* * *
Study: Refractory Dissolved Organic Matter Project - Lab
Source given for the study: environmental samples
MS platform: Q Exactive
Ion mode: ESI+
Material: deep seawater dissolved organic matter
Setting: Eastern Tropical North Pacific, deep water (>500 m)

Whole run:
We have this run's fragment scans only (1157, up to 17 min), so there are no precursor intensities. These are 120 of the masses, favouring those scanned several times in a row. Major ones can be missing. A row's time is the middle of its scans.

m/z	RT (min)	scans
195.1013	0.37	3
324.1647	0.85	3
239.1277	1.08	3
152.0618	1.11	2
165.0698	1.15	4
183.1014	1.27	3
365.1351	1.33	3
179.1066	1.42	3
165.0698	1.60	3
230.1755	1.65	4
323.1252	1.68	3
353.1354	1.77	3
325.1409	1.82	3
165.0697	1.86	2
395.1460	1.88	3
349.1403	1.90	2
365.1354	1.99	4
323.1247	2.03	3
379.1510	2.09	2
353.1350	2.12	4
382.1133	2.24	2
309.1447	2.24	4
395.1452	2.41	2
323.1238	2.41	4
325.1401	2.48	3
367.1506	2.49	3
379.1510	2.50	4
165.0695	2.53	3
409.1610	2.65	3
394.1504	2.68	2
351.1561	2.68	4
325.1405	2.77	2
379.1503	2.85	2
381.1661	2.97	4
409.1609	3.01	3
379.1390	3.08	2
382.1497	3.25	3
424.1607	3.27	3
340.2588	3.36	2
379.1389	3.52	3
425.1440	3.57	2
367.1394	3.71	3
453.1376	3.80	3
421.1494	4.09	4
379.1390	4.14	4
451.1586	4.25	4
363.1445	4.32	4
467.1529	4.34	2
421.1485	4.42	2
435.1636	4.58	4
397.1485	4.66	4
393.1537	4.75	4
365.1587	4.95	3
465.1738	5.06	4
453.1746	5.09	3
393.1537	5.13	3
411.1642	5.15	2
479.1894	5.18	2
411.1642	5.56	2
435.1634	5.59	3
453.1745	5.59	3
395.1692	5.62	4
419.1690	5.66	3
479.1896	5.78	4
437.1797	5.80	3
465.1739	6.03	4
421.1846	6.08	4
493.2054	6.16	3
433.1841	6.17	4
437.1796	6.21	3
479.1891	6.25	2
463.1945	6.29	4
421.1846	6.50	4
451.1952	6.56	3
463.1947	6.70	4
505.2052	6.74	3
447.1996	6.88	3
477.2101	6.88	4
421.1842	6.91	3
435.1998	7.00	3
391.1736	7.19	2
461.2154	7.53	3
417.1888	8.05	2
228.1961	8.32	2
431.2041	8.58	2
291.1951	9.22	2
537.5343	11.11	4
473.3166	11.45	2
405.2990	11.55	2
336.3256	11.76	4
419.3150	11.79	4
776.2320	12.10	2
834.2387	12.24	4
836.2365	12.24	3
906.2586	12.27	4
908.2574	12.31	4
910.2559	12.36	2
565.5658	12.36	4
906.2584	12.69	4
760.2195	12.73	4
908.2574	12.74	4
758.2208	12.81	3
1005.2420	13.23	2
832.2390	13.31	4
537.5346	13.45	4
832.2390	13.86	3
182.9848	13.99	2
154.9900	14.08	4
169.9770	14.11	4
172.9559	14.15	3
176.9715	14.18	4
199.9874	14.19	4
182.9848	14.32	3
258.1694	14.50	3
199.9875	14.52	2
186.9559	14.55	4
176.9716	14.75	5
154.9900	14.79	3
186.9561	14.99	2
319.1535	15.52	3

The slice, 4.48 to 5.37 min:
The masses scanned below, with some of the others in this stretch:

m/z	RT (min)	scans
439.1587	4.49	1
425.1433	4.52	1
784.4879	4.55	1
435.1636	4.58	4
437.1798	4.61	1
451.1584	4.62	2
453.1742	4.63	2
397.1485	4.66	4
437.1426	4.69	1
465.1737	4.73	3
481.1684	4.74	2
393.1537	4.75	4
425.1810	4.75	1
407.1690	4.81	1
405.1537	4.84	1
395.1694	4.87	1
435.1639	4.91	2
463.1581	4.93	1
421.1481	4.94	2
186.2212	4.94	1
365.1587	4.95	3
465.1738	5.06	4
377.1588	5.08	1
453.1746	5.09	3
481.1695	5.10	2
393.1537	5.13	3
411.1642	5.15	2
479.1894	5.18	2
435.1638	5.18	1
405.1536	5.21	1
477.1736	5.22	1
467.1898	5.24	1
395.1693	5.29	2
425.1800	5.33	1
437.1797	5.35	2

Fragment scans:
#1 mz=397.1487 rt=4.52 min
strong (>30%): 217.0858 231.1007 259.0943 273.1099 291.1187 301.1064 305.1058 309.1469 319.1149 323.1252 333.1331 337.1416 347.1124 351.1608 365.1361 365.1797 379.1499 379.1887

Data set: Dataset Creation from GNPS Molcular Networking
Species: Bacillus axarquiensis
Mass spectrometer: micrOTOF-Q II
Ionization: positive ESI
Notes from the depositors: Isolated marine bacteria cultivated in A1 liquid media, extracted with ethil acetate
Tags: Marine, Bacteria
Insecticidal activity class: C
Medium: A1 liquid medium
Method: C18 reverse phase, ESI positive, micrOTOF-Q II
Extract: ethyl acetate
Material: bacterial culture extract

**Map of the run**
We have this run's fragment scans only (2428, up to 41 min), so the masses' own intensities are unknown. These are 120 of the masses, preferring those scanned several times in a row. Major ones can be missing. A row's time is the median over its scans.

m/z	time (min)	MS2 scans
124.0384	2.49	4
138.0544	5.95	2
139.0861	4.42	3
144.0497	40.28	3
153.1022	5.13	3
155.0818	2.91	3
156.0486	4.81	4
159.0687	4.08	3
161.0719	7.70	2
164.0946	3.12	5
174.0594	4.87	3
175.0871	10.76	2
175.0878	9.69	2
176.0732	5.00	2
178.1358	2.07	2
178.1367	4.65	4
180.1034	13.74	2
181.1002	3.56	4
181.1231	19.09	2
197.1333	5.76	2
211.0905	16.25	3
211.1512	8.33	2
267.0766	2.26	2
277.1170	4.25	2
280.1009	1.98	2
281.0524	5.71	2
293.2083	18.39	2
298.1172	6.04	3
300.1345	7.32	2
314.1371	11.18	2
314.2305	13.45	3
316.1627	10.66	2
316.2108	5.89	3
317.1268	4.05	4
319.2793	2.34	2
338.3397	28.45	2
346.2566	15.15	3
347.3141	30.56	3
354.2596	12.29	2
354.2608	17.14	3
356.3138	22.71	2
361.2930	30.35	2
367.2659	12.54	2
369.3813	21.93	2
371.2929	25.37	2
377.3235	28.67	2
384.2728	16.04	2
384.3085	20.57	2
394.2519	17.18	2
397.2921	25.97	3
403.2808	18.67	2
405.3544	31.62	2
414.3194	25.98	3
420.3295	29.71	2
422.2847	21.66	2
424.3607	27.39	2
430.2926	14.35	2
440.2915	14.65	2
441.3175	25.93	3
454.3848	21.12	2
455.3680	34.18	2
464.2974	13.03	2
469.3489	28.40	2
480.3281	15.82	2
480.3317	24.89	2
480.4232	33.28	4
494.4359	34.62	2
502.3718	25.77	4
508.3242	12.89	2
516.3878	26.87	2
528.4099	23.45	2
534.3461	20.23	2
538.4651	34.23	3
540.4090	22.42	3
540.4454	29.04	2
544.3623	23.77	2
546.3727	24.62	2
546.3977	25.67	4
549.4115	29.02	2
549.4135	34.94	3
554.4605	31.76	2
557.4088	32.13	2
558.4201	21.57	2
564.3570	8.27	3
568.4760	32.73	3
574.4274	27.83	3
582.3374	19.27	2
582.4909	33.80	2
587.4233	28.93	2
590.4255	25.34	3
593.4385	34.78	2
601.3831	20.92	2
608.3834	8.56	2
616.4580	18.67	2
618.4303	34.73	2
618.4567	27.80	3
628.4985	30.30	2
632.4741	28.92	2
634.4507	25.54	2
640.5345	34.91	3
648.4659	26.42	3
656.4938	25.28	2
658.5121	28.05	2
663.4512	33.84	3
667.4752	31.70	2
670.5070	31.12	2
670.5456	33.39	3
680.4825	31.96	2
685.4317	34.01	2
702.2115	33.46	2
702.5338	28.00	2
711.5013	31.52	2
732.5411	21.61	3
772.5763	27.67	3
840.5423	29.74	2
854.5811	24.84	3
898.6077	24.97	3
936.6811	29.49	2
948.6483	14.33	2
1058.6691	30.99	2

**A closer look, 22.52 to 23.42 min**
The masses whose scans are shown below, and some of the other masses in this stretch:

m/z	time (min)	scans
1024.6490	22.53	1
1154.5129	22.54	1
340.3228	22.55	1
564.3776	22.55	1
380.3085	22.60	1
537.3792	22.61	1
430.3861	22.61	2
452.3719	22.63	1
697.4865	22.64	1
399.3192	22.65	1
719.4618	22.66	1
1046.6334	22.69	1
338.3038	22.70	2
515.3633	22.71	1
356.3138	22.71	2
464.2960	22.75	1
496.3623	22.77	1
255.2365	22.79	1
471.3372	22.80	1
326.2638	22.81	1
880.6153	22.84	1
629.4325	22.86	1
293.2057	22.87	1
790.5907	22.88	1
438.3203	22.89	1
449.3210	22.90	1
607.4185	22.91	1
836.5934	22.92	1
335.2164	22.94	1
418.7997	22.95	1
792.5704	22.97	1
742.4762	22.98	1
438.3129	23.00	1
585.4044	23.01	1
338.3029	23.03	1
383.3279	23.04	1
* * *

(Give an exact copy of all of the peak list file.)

Study: Refractory Dissolved Organic Matter Project - Lab
Source given for the study: environmental samples
MS platform: Q Exactive
Ion mode: ESI+
Material: deep seawater dissolved organic matter
Setting: Eastern Tropical North Pacific, deep water (>500 m)

Whole run:
We have this run's fragment scans only (1157, up to 17 min), so there are no precursor intensities. These are 120 of the masses, favouring those scanned several times in a row. Major ones can be missing. A row's time is the middle of its scans.

m/z	RT (min)	scans
195.1013	0.37	3
324.1647	0.85	3
239.1277	1.08	3
152.0618	1.11	2
165.0698	1.15	4
183.1014	1.27	3
365.1351	1.33	3
179.1066	1.42	3
165.0698	1.60	3
230.1755	1.65	4
323.1252	1.68	3
353.1354	1.77	3
325.1409	1.82	3
165.0697	1.86	2
395.1460	1.88	3
349.1403	1.90	2
365.1354	1.99	4
323.1247	2.03	3
379.1510	2.09	2
353.1350	2.12	4
382.1133	2.24	2
309.1447	2.24	4
395.1452	2.41	2
323.1238	2.41	4
325.1401	2.48	3
367.1506	2.49	3
379.1510	2.50	4
165.0695	2.53	3
409.1610	2.65	3
394.1504	2.68	2
351.1561	2.68	4
325.1405	2.77	2
379.1503	2.85	2
381.1661	2.97	4
409.1609	3.01	3
379.1390	3.08	2
382.1497	3.25	3
424.1607	3.27	3
340.2588	3.36	2
379.1389	3.52	3
425.1440	3.57	2
367.1394	3.71	3
453.1376	3.80	3
421.1494	4.09	4
379.1390	4.14	4
451.1586	4.25	4
363.1445	4.32	4
467.1529	4.34	2
421.1485	4.42	2
435.1636	4.58	4
397.1485	4.66	4
393.1537	4.75	4
365.1587	4.95	3
465.1738	5.06	4
453.1746	5.09	3
393.1537	5.13	3
411.1642	5.15	2
479.1894	5.18	2
411.1642	5.56	2
435.1634	5.59	3
453.1745	5.59	3
395.1692	5.62	4
419.1690	5.66	3
479.1896	5.78	4
437.1797	5.80	3
465.1739	6.03	4
421.1846	6.08	4
493.2054	6.16	3
433.1841	6.17	4
437.1796	6.21	3
479.1891	6.25	2
463.1945	6.29	4
421.1846	6.50	4
451.1952	6.56	3
463.1947	6.70	4
505.2052	6.74	3
447.1996	6.88	3
477.2101	6.88	4
421.1842	6.91	3
435.1998	7.00	3
391.1736	7.19	2
461.2154	7.53	3
417.1888	8.05	2
228.1961	8.32	2
431.2041	8.58	2
291.1951	9.22	2
537.5343	11.11	4
473.3166	11.45	2
405.2990	11.55	2
336.3256	11.76	4
419.3150	11.79	4
776.2320	12.10	2
834.2387	12.24	4
836.2365	12.24	3
906.2586	12.27	4
908.2574	12.31	4
910.2559	12.36	2
565.5658	12.36	4
906.2584	12.69	4
760.2195	12.73	4
908.2574	12.74	4
758.2208	12.81	3
1005.2420	13.23	2
832.2390	13.31	4
537.5346	13.45	4
832.2390	13.86	3
182.9848	13.99	2
154.9900	14.08	4
169.9770	14.11	4
172.9559	14.15	3
176.9715	14.18	4
199.9874	14.19	4
182.9848	14.32	3
258.1694	14.50	3
199.9875	14.52	2
186.9559	14.55	4
176.9716	14.75	5
154.9900	14.79	3
186.9561	14.99	2
319.1535	15.52	3

The slice, 4.48 to 5.37 min:
The masses scanned below, with some of the others in this stretch:

m/z	RT (min)	scans
439.1587	4.49	1
425.1433	4.52	1
784.4879	4.55	1
435.1636	4.58	4
437.1798	4.61	1
451.1584	4.62	2
453.1742	4.63	2
397.1485	4.66	4
437.1426	4.69	1
465.1737	4.73	3
481.1684	4.74	2
393.1537	4.75	4
425.1810	4.75	1
407.1690	4.81	1
405.1537	4.84	1
395.1694	4.87	1
435.1639	4.91	2
463.1581	4.93	1
421.1481	4.94	2
186.2212	4.94	1
365.1587	4.95	3
465.1738	5.06	4
377.1588	5.08	1
453.1746	5.09	3
481.1695	5.10	2
393.1537	5.13	3
411.1642	5.15	2
479.1894	5.18	2
435.1638	5.18	1
405.1536	5.21	1
477.1736	5.22	1
467.1898	5.24	1
395.1693	5.29	2
425.1800	5.33	1
437.1797	5.35	2

Fragment scans:
#1 mz=397.1487 rt=4.52 min
strong (>30%): 217.0858 231.1007 259.0943 273.1099 291.1187 301.1064 305.1058 309.1469 319.1149 323.1252 333.1331 337.1416 347.1124 351.1608 365.1361 365.1797 379.1499 379.1887

Data set: Dataset Creation from GNPS Molcular Networking
Species: Bacillus axarquiensis
Mass spectrometer: micrOTOF-Q II
Ionization: positive ESI
Notes from the depositors: Isolated marine bacteria cultivated in A1 liquid media, extracted with ethil acetate
Tags: Marine, Bacteria
Insecticidal activity class: C
Medium: A1 liquid medium
Method: C18 reverse phase, ESI positive, micrOTOF-Q II
Extract: ethyl acetate
Material: bacterial culture extract

**Map of the run**
We have this run's fragment scans only (2428, up to 41 min), so the masses' own intensities are unknown. These are 120 of the masses, preferring those scanned several times in a row. Major ones can be missing. A row's time is the median over its scans.

m/z	time (min)	MS2 scans
124.0384	2.49	4
138.0544	5.95	2
139.0861	4.42	3
144.0497	40.28	3
153.1022	5.13	3
155.0818	2.91	3
156.0486	4.81	4
159.0687	4.08	3
161.0719	7.70	2
164.0946	3.12	5
174.0594	4.87	3
175.0871	10.76	2
175.0878	9.69	2
176.0732	5.00	2
178.1358	2.07	2
178.1367	4.65	4
180.1034	13.74	2
181.1002	3.56	4
181.1231	19.09	2
197.1333	5.76	2
211.0905	16.25	3
211.1512	8.33	2
267.0766	2.26	2
277.1170	4.25	2
280.1009	1.98	2
281.0524	5.71	2
293.2083	18.39	2
298.1172	6.04	3
300.1345	7.32	2
314.1371	11.18	2
314.2305	13.45	3
316.1627	10.66	2
316.2108	5.89	3
317.1268	4.05	4
319.2793	2.34	2
338.3397	28.45	2
346.2566	15.15	3
347.3141	30.56	3
354.2596	12.29	2
354.2608	17.14	3
356.3138	22.71	2
361.2930	30.35	2
367.2659	12.54	2
369.3813	21.93	2
371.2929	25.37	2
377.3235	28.67	2
384.2728	16.04	2
384.3085	20.57	2
394.2519	17.18	2
397.2921	25.97	3
403.2808	18.67	2
405.3544	31.62	2
414.3194	25.98	3
420.3295	29.71	2
422.2847	21.66	2
424.3607	27.39	2
430.2926	14.35	2
440.2915	14.65	2
441.3175	25.93	3
454.3848	21.12	2
455.3680	34.18	2
464.2974	13.03	2
469.3489	28.40	2
480.3281	15.82	2
480.3317	24.89	2
480.4232	33.28	4
494.4359	34.62	2
502.3718	25.77	4
508.3242	12.89	2
516.3878	26.87	2
528.4099	23.45	2
534.3461	20.23	2
538.4651	34.23	3
540.4090	22.42	3
540.4454	29.04	2
544.3623	23.77	2
546.3727	24.62	2
546.3977	25.67	4
549.4115	29.02	2
549.4135	34.94	3
554.4605	31.76	2
557.4088	32.13	2
558.4201	21.57	2
564.3570	8.27	3
568.4760	32.73	3
574.4274	27.83	3
582.3374	19.27	2
582.4909	33.80	2
587.4233	28.93	2
590.4255	25.34	3
593.4385	34.78	2
601.3831	20.92	2
608.3834	8.56	2
616.4580	18.67	2
618.4303	34.73	2
618.4567	27.80	3
628.4985	30.30	2
632.4741	28.92	2
634.4507	25.54	2
640.5345	34.91	3
648.4659	26.42	3
656.4938	25.28	2
658.5121	28.05	2
663.4512	33.84	3
667.4752	31.70	2
670.5070	31.12	2
670.5456	33.39	3
680.4825	31.96	2
685.4317	34.01	2
702.2115	33.46	2
702.5338	28.00	2
711.5013	31.52	2
732.5411	21.61	3
772.5763	27.67	3
840.5423	29.74	2
854.5811	24.84	3
898.6077	24.97	3
936.6811	29.49	2
948.6483	14.33	2
1058.6691	30.99	2

**A closer look, 22.52 to 23.42 min**
The masses whose scans are shown below, and some of the other masses in this stretch:

m/z	time (min)	scans
1024.6490	22.53	1
1154.5129	22.54	1
340.3228	22.55	1
564.3776	22.55	1
380.3085	22.60	1
537.3792	22.61	1
430.3861	22.61	2
452.3719	22.63	1
697.4865	22.64	1
399.3192	22.65	1
719.4618	22.66	1
1046.6334	22.69	1
338.3038	22.70	2
515.3633	22.71	1
356.3138	22.71	2
464.2960	22.75	1
496.3623	22.77	1
255.2365	22.79	1
471.3372	22.80	1
326.2638	22.81	1
880.6153	22.84	1
629.4325	22.86	1
293.2057	22.87	1
790.5907	22.88	1
438.3203	22.89	1
449.3210	22.90	1
607.4185	22.91	1
836.5934	22.92	1
335.2164	22.94	1
418.7997	22.95	1
792.5704	22.97	1
742.4762	22.98	1
438.3129	23.00	1
585.4044	23.01	1
338.3029	23.03	1
383.3279	23.04	1